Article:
Why Are Some U.S. Politicians Trying to Remove an Iranian ‘Cult’ From the Terror List?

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The two leading figures of Iran’s opposition Green Movement – presidential candidates Mir Hossein Moussavi and Mehdi Karroubi are under arrest as the regime cracks down on any effort to emulate the Arab world’s democracy rebellions. But Iran’s opposition may be in store for another blow – this time, at the hands of those in Washington who profess to support their cause.

A newly fashionable foolishness in Washington is public advocacy by leading establishment figures on behalf of Iran’s Mujahedeen e-Khalq (MEK), which has since 1997 been on the State Department’s list of foreign terror organizations. It may be a radical group founded from a mix of Marxist and Islamist ideas, which the State Department says killed Americans working in Iran in the 1970s and which served as an adjunct to Saddam Hussein — and it may function as a cult, according to the RAND Corporation, with many members forced to remain in the organization against their will — but the campaign to take it off the State Department’s “terrorist” list unites longtime neocon ideologues, former U.S. military and security officials, Republican presidential hopefuls and now a growing number of senior Democratic foreign policy mavens.

And it appears to be well-funded, with a number of the speakers at the campaign’s keynote events admitting to having been paid to show up, most recent among them, former Democratic congressman Lee Hamilton, a respected foreign policy grey-beard.

The MEK was created in the mid-1960s to fight the Shah of Iran. Although it participated in the revolution of 1978/9, it broke with the Islamists and went into armed opposition as they took over, launching a number of terror attacks inside Iran. It was welcomed into Iraq by Saddam Hussein as a proxy force against his enemies in Tehran, establishing its main military base at Camp Ashraf in eastern Iraq. The MEK fought alongside Iraqi forces against Iran in the brutal war that raged from 1980-1988, a fact that has forever damned it in the eyes of millions of Iranians — even those who are willing to challenge the current regime.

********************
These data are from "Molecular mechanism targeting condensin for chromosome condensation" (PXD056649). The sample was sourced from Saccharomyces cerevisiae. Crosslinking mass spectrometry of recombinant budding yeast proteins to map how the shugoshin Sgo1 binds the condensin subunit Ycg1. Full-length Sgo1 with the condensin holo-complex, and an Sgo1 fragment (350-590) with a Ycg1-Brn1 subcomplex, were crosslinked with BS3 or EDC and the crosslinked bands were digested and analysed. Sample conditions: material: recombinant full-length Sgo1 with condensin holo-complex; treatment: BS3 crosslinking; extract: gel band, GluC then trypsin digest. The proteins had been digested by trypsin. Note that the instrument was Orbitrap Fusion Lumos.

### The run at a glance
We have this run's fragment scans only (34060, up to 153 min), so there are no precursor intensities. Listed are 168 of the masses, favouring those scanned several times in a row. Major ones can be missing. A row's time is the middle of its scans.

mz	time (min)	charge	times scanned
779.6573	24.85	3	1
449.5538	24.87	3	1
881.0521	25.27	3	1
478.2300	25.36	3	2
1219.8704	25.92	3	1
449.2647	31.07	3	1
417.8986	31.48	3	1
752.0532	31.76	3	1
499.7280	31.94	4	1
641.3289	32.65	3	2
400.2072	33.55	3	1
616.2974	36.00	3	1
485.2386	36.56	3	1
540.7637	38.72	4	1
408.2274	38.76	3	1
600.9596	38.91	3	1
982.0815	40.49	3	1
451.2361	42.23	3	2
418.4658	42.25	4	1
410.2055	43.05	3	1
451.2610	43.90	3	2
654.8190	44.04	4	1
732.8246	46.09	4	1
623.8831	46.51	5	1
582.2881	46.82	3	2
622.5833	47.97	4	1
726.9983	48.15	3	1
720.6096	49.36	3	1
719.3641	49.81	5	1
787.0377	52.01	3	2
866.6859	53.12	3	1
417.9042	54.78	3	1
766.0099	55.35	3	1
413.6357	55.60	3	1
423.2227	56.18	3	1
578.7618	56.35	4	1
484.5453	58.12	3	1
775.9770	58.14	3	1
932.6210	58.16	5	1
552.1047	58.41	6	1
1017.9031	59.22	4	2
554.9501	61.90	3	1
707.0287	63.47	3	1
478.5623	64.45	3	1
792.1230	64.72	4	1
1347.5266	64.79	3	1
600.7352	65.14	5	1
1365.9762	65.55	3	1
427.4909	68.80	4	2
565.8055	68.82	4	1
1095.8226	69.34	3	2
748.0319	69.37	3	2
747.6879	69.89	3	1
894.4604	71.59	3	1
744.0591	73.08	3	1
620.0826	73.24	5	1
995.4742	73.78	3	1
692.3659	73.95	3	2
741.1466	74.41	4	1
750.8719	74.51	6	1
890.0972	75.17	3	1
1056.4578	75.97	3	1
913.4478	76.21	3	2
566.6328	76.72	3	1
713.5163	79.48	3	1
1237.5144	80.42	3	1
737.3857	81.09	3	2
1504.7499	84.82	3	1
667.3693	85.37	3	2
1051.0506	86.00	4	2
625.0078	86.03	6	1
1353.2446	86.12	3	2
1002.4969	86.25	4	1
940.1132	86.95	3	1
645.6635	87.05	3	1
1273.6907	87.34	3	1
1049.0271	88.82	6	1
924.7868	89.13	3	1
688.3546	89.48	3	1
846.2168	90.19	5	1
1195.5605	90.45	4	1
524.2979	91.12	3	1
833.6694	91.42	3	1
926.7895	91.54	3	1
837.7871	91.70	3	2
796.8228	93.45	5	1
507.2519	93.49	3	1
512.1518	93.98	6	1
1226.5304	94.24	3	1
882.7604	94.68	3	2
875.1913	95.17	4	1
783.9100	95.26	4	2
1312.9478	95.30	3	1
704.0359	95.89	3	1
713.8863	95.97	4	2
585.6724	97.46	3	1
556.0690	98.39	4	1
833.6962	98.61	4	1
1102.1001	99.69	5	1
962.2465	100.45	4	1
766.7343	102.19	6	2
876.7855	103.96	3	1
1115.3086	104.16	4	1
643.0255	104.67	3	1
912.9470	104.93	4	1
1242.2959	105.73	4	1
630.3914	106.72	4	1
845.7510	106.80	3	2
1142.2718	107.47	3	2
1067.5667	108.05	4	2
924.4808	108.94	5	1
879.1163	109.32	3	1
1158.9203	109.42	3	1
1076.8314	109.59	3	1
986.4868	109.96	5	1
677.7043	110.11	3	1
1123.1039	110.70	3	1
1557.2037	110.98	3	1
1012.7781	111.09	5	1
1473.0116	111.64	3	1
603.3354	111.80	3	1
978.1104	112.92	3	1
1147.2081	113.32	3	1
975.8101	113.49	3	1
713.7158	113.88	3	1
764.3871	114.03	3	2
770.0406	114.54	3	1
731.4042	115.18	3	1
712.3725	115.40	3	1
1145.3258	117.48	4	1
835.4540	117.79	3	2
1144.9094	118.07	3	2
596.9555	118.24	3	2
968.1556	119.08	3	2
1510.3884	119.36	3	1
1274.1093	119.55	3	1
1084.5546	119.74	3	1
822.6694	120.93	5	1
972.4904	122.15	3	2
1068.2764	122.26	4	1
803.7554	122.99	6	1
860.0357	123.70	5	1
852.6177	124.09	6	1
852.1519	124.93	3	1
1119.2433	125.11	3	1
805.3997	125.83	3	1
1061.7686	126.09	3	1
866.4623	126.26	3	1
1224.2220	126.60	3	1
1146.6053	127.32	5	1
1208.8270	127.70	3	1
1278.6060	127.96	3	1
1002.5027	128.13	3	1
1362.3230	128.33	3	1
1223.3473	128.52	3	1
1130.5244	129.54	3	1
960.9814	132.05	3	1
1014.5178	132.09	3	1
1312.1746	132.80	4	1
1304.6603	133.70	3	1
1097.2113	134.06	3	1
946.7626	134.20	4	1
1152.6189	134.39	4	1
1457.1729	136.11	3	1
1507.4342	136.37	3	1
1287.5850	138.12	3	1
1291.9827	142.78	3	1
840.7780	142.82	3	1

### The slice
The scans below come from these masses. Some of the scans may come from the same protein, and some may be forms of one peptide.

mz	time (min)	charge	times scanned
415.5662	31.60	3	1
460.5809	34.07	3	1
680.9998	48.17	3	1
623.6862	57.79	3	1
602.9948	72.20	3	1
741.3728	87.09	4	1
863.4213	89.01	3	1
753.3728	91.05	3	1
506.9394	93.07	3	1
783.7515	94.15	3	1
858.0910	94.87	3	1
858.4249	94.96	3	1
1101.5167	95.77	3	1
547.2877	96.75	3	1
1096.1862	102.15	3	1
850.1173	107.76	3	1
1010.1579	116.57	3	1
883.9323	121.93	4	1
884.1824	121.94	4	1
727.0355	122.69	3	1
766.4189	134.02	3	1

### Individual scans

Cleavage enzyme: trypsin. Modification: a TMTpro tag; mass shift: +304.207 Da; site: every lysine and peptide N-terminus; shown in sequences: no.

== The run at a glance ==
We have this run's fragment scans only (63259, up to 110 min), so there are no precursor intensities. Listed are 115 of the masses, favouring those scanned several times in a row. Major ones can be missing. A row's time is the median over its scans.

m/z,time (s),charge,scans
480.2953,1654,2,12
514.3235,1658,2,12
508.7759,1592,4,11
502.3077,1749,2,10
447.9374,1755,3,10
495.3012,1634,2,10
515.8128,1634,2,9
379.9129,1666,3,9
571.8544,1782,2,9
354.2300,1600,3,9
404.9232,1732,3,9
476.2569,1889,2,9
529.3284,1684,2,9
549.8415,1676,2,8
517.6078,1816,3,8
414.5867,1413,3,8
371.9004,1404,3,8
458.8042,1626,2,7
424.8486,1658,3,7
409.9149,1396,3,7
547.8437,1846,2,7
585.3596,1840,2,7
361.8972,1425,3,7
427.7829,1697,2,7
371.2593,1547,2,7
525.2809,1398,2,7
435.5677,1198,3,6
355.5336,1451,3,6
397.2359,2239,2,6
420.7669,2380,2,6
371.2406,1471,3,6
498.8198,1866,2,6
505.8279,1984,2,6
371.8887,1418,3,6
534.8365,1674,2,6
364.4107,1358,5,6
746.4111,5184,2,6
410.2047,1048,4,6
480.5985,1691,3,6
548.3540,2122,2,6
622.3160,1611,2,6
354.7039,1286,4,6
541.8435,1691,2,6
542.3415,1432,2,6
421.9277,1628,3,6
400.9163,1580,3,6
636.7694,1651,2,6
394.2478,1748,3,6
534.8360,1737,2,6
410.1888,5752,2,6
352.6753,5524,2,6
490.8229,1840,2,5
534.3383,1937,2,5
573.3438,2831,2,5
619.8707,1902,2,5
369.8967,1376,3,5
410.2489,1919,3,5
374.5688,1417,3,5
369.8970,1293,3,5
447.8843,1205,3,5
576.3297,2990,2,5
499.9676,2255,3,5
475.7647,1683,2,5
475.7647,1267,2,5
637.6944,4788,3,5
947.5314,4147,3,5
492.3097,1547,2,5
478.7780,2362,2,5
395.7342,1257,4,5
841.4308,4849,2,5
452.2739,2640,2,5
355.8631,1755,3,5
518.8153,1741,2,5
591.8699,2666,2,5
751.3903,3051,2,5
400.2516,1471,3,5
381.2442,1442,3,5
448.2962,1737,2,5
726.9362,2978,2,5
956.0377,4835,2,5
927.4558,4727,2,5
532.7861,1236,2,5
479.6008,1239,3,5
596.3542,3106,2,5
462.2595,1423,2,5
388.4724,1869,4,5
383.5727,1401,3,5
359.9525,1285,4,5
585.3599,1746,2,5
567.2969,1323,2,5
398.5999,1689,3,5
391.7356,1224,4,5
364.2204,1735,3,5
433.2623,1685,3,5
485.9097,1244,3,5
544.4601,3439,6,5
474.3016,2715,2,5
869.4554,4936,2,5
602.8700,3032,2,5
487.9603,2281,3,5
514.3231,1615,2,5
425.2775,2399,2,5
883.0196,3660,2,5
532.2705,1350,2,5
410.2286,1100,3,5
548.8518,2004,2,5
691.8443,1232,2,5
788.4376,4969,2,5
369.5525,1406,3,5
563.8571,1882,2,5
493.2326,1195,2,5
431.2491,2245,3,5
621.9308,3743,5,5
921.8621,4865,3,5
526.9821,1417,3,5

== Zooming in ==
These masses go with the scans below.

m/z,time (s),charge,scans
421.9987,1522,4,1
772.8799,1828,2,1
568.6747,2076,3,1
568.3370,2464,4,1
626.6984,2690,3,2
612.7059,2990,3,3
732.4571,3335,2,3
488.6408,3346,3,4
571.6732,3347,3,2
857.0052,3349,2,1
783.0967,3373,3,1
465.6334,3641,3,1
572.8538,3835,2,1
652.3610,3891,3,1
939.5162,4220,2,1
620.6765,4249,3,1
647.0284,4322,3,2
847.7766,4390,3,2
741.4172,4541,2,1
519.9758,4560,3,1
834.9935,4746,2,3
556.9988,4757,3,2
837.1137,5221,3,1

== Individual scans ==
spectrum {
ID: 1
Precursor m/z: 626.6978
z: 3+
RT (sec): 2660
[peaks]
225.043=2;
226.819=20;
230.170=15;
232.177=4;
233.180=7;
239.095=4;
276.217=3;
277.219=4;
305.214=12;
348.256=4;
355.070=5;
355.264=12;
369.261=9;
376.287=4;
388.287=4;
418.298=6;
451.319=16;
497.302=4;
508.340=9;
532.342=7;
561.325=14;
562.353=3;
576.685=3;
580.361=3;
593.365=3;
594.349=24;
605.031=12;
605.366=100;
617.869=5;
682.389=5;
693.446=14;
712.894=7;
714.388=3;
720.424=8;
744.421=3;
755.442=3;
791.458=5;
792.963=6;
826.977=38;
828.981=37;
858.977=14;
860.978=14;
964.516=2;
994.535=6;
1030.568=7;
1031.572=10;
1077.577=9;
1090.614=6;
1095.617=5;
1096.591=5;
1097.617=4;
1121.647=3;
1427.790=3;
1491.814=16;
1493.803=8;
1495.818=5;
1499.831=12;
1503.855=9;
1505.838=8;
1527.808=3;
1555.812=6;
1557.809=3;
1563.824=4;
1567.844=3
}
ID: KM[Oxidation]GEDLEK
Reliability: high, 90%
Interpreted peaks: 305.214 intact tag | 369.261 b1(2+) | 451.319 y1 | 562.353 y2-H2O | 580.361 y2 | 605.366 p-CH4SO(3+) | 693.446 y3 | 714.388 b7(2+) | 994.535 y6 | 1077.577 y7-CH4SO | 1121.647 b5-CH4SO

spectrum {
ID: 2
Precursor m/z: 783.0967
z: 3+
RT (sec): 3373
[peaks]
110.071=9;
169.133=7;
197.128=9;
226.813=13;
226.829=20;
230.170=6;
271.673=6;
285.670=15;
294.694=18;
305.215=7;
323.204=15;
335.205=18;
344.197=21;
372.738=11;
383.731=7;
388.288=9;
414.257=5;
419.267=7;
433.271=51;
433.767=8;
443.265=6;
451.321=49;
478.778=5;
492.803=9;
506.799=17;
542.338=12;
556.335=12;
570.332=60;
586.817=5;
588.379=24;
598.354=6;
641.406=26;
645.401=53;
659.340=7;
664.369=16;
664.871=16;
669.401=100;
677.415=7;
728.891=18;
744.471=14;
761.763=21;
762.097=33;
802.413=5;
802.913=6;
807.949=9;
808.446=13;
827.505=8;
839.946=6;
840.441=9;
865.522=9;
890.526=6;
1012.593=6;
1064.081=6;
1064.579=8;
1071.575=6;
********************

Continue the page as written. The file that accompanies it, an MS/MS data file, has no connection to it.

When the U.S. occupied Iraq in 2003, the fate of the MEK became an American problem. While the Bush Administration, in line with the terrorist designation and commitments to Iran, undertook to close the camp, it hedged on the issue as more hawkish elements in and around the Administration lobbied furiously for the MEK to be supported as a proxy force to wage war against Iran — you know, just like Saddam had done. The MEK claims to have renounced violence in 2003, and has been lobbying to have its “terrorist” status changed in the West — an effort that succeeded in Europe in 2009 when it was removed from the EU equivalent of the State Department’s list. Camp Ashraf remains open, however, although the Iraqi government has demanded its closure — although as U.S. influence declines, an Iran-friendly Iraqi government could move against it.

That’s one of the concerns animating the sudden show of sympathy for the group in Washington. Another is frustration at the failure of U.S. efforts thus far to compel Iran to relinquish its nuclear program – and a desire to seek regime change on the cheap. And then there’s also clearly a smart lobbying effort on behalf of the MEK, whose membership is believed to number between 5,000 and 10,000, and its political wing, the Paris-based National Council of Resistance.

At a recent event, former New Mexico governor Bill Richardson, who was President Clinton’s U.N. Ambassador at the time the MEK was added to the “terrorist” list, said Iranians’ “thirst for freedom and democracy” required that it be taken off the list. Former Joint Chiefs chairman General Hugh Shelton said that the MEK was “the largest organized resistance to Iran’s current regime” and urged that it be immediately removed from the list. “MEK is obviously the way that Iran needs to go,” he added.